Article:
By Kristin Kalning

“Technology shouldn’t be led by technologists,” says Jonathan Palmer, NetHope Board member and secretary. This may sound counterintuitive, considering that Palmer is also Executive Director of Strategic Technology at the New York-based Wildlife Conservation Society (WCS), but he says this is one of the biggest lessons learned at his organization, which employs 3,000 people and runs 450 programs in 60 countries.

Palmer and his team believe in demand-driven technology that is aligned with the organizational goals rather than a “buy or build it, and they will come” approach. He sees his team as catalysts, who bring tools together and allow people to make the best choices. “Everyone in your organization is a technologist,” he says. “If you want to maximize the impact of technology, empower front line staff, from fundraisers to those executing on the mission.”

At WCS, technology touches everything they do. They use DNA technology to check the origin of wildlife confiscated in the illegal wildlife trade. They are heavy users of GIS and Salesforce, and rely on IBM Business System I2 for intelligence. Palmer is particularly proud of SMART, a protected-area management system. SMART supports optimizing patrolling efforts to secure protected areas around the world, in conjunction with a suite of additional services like ecological monitoring, mobile data collection, intelligence, and Internet of Things (IoT) integrations. “It’s not just empowering front line rangers; but going up the stack, it allows protected area management authorities and, in some cases, donors, to see how well protected areas are managed,” he says.

Palmer emphasizes that the technologies used at WCS are driven by the business units with the technology team seen as strategic partners. “Some people think you can buy a technology and it solves all of your problems. People solve problems and technology can help this.” He believes that helping people improve and optimize processes is the most important thing, followed by building the right human capital. “Of course, you want to choose the best technology, but if you have to get two of three done really well, develop fantastic processes and skilled people.”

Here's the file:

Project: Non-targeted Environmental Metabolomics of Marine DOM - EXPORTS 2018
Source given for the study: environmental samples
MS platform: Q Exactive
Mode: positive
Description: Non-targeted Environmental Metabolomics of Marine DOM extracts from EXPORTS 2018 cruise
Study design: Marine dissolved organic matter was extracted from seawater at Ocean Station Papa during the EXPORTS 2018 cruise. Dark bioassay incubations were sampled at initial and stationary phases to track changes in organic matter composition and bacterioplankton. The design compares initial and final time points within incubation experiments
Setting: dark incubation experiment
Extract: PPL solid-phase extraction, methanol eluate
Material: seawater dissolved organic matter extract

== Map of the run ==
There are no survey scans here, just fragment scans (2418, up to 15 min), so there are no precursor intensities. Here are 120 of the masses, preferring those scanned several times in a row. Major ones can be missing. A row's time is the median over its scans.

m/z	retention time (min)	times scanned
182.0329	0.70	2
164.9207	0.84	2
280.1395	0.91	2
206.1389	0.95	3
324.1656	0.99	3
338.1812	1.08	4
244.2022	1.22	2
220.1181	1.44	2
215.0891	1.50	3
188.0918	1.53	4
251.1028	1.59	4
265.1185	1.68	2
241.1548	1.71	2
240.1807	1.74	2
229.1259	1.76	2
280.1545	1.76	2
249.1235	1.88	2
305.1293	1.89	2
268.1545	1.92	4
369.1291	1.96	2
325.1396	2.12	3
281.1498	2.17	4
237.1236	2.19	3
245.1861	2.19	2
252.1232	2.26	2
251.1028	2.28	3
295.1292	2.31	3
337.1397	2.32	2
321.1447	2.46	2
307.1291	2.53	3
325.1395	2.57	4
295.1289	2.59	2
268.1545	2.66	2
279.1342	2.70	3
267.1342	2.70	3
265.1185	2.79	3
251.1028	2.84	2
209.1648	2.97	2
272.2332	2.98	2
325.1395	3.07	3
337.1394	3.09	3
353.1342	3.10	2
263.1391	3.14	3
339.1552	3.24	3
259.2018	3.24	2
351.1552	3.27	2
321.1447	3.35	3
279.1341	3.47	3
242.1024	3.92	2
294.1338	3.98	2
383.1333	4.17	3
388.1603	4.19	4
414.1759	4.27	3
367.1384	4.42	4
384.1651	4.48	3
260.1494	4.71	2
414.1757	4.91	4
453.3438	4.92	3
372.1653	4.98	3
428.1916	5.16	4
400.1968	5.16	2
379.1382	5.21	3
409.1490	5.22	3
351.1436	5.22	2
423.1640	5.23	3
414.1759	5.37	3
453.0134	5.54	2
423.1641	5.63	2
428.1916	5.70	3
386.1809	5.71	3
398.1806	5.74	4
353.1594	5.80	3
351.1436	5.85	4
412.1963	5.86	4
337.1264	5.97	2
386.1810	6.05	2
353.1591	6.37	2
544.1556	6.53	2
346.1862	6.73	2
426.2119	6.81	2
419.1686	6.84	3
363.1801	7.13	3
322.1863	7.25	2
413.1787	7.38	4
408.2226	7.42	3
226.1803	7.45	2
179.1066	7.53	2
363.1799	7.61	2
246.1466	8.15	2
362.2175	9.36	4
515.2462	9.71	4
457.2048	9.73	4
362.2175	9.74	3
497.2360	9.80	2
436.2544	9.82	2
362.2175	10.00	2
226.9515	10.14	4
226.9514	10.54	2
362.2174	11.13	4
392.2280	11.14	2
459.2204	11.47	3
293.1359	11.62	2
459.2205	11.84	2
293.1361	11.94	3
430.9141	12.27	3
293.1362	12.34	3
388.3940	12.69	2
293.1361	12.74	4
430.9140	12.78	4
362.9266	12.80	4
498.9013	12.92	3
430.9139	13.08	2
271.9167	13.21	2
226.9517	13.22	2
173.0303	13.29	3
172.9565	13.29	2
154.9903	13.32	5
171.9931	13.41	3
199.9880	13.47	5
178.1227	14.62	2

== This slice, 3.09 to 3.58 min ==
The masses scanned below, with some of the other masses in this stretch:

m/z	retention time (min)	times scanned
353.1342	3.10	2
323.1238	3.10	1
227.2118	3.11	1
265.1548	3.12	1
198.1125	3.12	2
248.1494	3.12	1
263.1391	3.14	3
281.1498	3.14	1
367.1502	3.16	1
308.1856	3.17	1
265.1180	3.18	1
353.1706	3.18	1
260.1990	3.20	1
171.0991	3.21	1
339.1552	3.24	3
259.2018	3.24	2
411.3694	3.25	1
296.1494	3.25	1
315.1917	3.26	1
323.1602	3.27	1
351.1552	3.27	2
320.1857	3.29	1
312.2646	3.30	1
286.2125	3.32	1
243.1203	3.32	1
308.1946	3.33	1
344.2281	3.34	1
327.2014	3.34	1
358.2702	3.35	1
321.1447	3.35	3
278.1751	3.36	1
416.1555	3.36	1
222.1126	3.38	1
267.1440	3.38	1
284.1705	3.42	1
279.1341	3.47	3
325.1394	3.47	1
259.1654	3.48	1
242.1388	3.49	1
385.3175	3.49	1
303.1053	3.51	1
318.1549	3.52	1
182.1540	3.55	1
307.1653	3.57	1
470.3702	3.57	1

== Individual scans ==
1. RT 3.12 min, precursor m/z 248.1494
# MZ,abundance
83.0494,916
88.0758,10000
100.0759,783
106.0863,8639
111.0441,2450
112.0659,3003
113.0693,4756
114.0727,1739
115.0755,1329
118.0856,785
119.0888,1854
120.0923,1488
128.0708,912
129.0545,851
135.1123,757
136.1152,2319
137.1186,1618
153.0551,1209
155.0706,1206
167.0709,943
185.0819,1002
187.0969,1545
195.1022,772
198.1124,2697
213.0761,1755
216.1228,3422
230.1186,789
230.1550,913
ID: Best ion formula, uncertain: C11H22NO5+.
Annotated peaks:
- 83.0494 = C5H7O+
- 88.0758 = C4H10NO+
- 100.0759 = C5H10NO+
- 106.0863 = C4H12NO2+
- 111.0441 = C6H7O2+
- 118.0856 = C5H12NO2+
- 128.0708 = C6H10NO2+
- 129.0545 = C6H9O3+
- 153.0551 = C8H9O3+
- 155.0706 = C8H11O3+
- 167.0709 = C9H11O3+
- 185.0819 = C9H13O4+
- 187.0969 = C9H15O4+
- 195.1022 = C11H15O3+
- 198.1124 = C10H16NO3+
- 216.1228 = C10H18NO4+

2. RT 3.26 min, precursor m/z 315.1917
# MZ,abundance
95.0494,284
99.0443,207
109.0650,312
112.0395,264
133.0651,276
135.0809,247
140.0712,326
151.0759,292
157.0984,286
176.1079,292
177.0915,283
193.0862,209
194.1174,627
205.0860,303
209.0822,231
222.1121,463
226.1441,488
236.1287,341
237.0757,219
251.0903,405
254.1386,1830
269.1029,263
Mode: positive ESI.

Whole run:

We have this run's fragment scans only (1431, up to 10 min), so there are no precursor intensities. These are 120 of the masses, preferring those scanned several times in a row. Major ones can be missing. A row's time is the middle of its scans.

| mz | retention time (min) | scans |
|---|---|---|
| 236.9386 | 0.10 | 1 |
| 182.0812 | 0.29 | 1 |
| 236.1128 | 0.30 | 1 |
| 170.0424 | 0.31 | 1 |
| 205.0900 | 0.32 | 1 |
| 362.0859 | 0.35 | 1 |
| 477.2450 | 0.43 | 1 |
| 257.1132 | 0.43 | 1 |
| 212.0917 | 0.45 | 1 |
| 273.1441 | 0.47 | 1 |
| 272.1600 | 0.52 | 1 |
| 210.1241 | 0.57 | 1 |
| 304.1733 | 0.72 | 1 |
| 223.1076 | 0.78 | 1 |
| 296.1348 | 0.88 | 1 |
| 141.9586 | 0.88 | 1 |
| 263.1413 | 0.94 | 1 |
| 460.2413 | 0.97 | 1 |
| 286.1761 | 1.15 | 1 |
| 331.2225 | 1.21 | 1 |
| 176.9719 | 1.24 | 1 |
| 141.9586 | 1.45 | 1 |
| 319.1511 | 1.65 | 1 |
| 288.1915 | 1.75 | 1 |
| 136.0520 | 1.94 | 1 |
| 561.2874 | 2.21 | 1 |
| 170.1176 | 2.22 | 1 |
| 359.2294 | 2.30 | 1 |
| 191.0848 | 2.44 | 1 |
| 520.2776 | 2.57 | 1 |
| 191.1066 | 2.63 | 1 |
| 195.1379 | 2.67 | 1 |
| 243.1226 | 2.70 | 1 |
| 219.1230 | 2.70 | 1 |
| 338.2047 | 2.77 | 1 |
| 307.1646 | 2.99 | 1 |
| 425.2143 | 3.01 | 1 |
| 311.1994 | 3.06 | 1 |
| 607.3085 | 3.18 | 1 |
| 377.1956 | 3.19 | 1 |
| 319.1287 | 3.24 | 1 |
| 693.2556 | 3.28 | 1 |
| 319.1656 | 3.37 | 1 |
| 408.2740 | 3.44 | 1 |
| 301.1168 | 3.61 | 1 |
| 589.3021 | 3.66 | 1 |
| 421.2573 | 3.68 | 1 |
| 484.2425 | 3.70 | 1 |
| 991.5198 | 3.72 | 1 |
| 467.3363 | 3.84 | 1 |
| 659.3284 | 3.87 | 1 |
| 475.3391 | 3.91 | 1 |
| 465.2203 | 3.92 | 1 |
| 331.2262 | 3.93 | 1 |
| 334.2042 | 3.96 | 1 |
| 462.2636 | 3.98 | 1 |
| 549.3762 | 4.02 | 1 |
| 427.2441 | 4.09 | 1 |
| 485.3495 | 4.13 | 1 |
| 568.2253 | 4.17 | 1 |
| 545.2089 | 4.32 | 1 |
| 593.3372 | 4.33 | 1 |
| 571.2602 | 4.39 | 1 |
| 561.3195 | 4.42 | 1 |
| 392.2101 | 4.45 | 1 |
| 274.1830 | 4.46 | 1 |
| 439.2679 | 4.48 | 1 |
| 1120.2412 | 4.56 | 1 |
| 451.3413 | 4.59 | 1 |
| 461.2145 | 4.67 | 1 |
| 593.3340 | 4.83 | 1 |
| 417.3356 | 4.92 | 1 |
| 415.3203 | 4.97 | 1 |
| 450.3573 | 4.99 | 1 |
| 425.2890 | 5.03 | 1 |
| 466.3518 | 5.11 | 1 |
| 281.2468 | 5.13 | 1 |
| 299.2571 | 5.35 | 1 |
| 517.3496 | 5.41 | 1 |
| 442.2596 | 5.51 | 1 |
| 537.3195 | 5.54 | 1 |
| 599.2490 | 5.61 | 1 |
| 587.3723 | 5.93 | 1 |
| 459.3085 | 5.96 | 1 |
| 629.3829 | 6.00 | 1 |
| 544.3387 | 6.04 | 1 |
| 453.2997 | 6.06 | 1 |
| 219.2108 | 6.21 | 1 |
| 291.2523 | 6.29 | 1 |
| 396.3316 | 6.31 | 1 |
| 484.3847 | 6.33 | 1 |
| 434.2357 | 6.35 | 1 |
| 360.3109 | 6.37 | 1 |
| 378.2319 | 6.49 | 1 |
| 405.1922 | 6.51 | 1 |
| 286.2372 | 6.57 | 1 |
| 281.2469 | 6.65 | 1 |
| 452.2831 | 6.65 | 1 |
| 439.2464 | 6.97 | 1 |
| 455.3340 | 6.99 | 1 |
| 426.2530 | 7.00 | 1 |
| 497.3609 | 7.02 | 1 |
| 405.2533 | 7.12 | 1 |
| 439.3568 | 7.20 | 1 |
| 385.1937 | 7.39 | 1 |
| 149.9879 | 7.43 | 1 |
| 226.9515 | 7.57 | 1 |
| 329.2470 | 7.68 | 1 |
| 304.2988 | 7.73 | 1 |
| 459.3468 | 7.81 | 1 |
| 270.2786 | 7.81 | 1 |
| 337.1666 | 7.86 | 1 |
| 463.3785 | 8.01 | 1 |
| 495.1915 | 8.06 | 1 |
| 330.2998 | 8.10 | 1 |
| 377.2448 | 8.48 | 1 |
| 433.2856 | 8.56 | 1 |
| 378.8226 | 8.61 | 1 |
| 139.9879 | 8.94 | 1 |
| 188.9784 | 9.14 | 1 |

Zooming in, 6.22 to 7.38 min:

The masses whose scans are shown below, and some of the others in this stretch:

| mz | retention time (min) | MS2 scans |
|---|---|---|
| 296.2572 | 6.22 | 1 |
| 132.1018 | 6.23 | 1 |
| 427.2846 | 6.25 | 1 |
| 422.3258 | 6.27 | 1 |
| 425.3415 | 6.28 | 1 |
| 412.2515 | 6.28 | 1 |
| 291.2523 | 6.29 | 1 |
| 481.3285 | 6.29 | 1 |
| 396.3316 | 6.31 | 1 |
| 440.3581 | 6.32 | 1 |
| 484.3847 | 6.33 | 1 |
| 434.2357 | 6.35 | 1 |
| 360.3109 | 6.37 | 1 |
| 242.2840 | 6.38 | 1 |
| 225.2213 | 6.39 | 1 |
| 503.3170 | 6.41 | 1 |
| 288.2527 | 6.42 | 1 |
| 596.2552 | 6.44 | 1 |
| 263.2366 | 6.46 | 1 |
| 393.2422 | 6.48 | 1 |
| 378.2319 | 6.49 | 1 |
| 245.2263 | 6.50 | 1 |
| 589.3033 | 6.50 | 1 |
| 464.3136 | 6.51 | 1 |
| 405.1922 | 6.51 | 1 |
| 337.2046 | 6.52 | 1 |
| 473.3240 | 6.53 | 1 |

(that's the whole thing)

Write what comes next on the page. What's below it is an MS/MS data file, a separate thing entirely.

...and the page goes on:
This “process first” approach is reflected in WCS’ unconventional operating structure, in which the Strategic Technology team has a limited budget – with funds remaining in the operating units. “The budget for SMART belongs in the conservation side of the organization, the budget for customer relationship management belongs in fundraising and digital outreach programs, and for me, that’s not a source of conflict,” says Palmer. “I want to guide staff on how to use their resources well but I don’t want a bloated technology team – that reduces accountability.”

Palmer views constituent engagement – keeping small donors interested in an organization’s mission – as the next thorny issue for nonprofits to tackle, and one where NetHope can play a leading role.

“The evidence is clear: The more someone is engaged, the more they’re going to invest not only their own resources, but the more they’re going to tell their friends, and the more they’re going to get behind your mission,” Palmer says. “With all the competing demands on people’s times and resources, we need donors and supporters deeply engaged in NGO missions – this is the only way we are going to get the collective level of investment that we need.”

Filed Under: Faces of NetHope